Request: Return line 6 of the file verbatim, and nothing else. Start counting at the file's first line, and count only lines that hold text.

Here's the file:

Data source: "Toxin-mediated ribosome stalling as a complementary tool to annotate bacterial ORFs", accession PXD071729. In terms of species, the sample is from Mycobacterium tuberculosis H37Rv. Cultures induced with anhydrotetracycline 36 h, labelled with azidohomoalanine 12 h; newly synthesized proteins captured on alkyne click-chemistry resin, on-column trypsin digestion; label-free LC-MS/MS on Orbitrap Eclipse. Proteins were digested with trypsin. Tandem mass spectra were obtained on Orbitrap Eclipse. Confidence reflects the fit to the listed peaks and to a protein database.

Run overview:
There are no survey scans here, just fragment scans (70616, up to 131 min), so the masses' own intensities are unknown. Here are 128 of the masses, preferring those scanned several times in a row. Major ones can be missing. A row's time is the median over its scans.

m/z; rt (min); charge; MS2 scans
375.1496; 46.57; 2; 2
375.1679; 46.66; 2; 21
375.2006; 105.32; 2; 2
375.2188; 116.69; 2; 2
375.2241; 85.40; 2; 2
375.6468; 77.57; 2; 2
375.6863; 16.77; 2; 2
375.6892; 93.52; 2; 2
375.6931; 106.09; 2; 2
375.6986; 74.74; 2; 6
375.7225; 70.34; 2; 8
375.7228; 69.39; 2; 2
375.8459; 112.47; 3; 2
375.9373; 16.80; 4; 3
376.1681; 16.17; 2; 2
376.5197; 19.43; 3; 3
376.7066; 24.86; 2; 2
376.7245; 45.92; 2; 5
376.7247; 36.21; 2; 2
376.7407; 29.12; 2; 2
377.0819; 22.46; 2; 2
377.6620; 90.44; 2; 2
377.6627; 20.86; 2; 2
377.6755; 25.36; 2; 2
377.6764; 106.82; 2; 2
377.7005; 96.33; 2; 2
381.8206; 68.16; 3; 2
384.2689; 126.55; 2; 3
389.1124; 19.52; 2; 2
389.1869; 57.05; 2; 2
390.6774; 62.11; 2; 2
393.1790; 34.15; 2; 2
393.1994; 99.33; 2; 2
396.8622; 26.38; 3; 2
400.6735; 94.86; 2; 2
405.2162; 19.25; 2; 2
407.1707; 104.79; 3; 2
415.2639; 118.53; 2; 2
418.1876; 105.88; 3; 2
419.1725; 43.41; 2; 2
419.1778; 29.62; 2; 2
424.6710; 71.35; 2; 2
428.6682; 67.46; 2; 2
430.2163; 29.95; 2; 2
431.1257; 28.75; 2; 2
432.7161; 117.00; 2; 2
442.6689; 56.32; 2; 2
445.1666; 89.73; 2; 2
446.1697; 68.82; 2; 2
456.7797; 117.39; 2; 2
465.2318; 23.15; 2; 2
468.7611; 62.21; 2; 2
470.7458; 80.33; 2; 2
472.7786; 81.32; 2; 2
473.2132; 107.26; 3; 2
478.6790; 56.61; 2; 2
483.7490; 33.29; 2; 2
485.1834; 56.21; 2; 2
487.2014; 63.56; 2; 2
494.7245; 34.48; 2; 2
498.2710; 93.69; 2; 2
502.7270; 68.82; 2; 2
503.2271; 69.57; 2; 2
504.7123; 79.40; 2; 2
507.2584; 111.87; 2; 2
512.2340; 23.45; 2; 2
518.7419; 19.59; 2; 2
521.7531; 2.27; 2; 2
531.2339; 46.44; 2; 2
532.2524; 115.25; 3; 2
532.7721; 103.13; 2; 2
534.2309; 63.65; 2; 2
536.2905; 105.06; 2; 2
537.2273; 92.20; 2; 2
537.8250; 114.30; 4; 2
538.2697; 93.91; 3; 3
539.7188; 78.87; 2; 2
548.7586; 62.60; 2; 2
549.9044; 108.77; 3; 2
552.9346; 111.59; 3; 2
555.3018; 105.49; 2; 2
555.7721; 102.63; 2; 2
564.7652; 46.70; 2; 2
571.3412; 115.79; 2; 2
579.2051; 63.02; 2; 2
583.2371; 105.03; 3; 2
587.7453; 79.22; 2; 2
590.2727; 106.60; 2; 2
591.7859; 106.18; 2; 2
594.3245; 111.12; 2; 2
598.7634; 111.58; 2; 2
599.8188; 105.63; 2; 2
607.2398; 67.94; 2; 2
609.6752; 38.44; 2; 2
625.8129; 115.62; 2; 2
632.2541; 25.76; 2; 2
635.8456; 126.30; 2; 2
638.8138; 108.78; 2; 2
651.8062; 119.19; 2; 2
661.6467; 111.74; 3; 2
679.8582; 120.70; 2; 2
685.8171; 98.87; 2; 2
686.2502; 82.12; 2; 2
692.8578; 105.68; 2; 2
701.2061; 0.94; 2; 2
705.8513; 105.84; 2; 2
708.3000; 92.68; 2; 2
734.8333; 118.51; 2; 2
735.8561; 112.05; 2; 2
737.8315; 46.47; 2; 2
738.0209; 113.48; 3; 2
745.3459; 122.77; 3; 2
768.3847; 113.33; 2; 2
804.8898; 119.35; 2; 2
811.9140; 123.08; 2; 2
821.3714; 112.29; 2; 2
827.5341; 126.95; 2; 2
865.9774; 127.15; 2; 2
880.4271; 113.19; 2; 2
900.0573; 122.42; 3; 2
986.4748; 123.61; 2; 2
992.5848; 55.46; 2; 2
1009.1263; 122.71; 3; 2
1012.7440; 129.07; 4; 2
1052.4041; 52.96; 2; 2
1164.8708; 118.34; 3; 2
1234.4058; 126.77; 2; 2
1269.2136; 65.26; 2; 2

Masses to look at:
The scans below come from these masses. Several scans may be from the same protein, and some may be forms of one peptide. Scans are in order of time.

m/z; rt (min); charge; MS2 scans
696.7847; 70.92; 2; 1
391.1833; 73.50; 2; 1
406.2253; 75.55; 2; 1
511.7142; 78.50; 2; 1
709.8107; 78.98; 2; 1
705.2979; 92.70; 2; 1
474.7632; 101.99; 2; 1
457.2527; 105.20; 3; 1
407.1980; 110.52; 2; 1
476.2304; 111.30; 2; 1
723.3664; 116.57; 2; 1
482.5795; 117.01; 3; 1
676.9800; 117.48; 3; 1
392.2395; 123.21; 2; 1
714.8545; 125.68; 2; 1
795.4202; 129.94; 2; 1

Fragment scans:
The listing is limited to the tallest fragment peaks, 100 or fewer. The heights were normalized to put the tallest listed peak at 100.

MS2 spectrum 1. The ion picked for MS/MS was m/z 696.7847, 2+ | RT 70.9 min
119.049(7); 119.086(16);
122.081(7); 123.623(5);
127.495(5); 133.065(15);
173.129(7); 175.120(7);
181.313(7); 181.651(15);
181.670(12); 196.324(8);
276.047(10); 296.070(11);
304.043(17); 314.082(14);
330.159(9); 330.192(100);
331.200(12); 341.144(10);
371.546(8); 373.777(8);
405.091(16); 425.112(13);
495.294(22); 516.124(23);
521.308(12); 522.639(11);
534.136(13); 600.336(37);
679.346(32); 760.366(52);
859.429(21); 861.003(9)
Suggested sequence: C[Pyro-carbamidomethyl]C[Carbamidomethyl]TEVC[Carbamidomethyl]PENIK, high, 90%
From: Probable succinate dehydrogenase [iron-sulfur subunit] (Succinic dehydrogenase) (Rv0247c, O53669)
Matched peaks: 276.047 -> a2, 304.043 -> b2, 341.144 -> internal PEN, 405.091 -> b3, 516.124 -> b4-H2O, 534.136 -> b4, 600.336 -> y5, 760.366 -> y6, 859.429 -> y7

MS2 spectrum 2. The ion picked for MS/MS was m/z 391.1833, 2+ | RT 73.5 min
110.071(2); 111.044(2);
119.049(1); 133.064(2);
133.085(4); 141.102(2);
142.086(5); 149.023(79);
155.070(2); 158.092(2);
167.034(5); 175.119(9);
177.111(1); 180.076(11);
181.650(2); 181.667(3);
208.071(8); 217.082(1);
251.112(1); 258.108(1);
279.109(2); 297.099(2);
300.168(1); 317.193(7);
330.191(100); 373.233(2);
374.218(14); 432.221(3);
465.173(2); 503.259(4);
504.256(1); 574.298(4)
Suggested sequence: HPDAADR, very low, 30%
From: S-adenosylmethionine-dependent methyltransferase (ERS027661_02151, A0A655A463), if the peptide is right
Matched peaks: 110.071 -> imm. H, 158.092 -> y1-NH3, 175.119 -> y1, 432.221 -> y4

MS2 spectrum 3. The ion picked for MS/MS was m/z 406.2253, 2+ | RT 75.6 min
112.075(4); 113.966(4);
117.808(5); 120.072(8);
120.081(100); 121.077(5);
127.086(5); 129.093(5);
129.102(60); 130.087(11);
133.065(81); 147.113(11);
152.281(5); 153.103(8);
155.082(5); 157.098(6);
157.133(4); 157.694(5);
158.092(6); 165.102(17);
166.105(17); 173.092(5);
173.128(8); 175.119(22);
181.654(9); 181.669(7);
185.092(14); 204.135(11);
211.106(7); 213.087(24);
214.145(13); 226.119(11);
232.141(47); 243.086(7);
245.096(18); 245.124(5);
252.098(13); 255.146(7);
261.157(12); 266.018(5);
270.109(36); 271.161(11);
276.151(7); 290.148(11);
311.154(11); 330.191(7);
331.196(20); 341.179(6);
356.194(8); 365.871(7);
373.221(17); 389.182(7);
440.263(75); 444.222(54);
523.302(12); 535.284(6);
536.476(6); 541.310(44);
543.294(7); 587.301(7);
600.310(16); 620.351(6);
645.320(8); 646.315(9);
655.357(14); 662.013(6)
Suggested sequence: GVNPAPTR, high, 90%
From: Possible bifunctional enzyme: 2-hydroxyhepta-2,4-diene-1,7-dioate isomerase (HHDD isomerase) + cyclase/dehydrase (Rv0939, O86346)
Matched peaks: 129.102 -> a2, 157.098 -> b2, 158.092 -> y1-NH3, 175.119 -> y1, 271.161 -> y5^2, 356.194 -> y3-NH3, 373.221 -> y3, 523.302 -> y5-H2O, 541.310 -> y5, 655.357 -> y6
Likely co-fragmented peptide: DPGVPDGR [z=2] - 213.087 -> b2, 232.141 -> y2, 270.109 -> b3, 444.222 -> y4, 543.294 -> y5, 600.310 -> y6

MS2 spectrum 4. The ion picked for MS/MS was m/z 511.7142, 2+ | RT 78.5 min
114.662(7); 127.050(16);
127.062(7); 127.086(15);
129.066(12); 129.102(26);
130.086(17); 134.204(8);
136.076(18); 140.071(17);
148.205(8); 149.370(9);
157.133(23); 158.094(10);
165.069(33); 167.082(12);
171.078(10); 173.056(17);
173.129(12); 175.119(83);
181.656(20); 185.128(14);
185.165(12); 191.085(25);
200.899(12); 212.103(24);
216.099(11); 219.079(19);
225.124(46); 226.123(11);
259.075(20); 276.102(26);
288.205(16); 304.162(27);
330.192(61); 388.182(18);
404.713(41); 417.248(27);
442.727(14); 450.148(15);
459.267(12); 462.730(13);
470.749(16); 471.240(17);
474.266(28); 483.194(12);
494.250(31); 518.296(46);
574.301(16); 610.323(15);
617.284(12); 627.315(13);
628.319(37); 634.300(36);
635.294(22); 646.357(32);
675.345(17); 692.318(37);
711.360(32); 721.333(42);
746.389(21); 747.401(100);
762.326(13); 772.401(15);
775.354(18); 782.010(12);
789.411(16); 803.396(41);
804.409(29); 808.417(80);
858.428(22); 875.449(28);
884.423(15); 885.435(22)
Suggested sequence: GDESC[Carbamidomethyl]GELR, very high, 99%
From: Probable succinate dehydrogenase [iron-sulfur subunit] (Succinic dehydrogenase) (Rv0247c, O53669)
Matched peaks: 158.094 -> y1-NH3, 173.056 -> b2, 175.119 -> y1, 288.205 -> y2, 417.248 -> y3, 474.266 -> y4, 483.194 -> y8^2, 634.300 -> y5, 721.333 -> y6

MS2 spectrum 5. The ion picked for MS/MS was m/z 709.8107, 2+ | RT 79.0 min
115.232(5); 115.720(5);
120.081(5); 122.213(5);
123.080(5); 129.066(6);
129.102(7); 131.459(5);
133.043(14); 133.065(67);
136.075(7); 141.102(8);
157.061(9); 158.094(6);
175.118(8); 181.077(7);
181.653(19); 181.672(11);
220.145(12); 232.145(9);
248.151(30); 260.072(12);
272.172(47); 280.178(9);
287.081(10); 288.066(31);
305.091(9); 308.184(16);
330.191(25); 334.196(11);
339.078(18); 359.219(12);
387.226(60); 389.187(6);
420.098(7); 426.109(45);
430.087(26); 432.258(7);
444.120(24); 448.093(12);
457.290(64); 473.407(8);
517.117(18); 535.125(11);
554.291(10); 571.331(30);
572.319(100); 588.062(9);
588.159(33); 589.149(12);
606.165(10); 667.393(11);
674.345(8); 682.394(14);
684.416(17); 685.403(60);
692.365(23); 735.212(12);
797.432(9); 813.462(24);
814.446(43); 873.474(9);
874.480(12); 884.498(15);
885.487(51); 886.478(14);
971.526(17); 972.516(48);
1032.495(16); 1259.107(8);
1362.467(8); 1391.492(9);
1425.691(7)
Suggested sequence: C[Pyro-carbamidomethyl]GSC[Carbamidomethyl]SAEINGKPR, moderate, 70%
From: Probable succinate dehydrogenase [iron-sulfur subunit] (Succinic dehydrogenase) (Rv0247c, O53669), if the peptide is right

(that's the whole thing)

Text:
375.1679; 46.66; 2; 21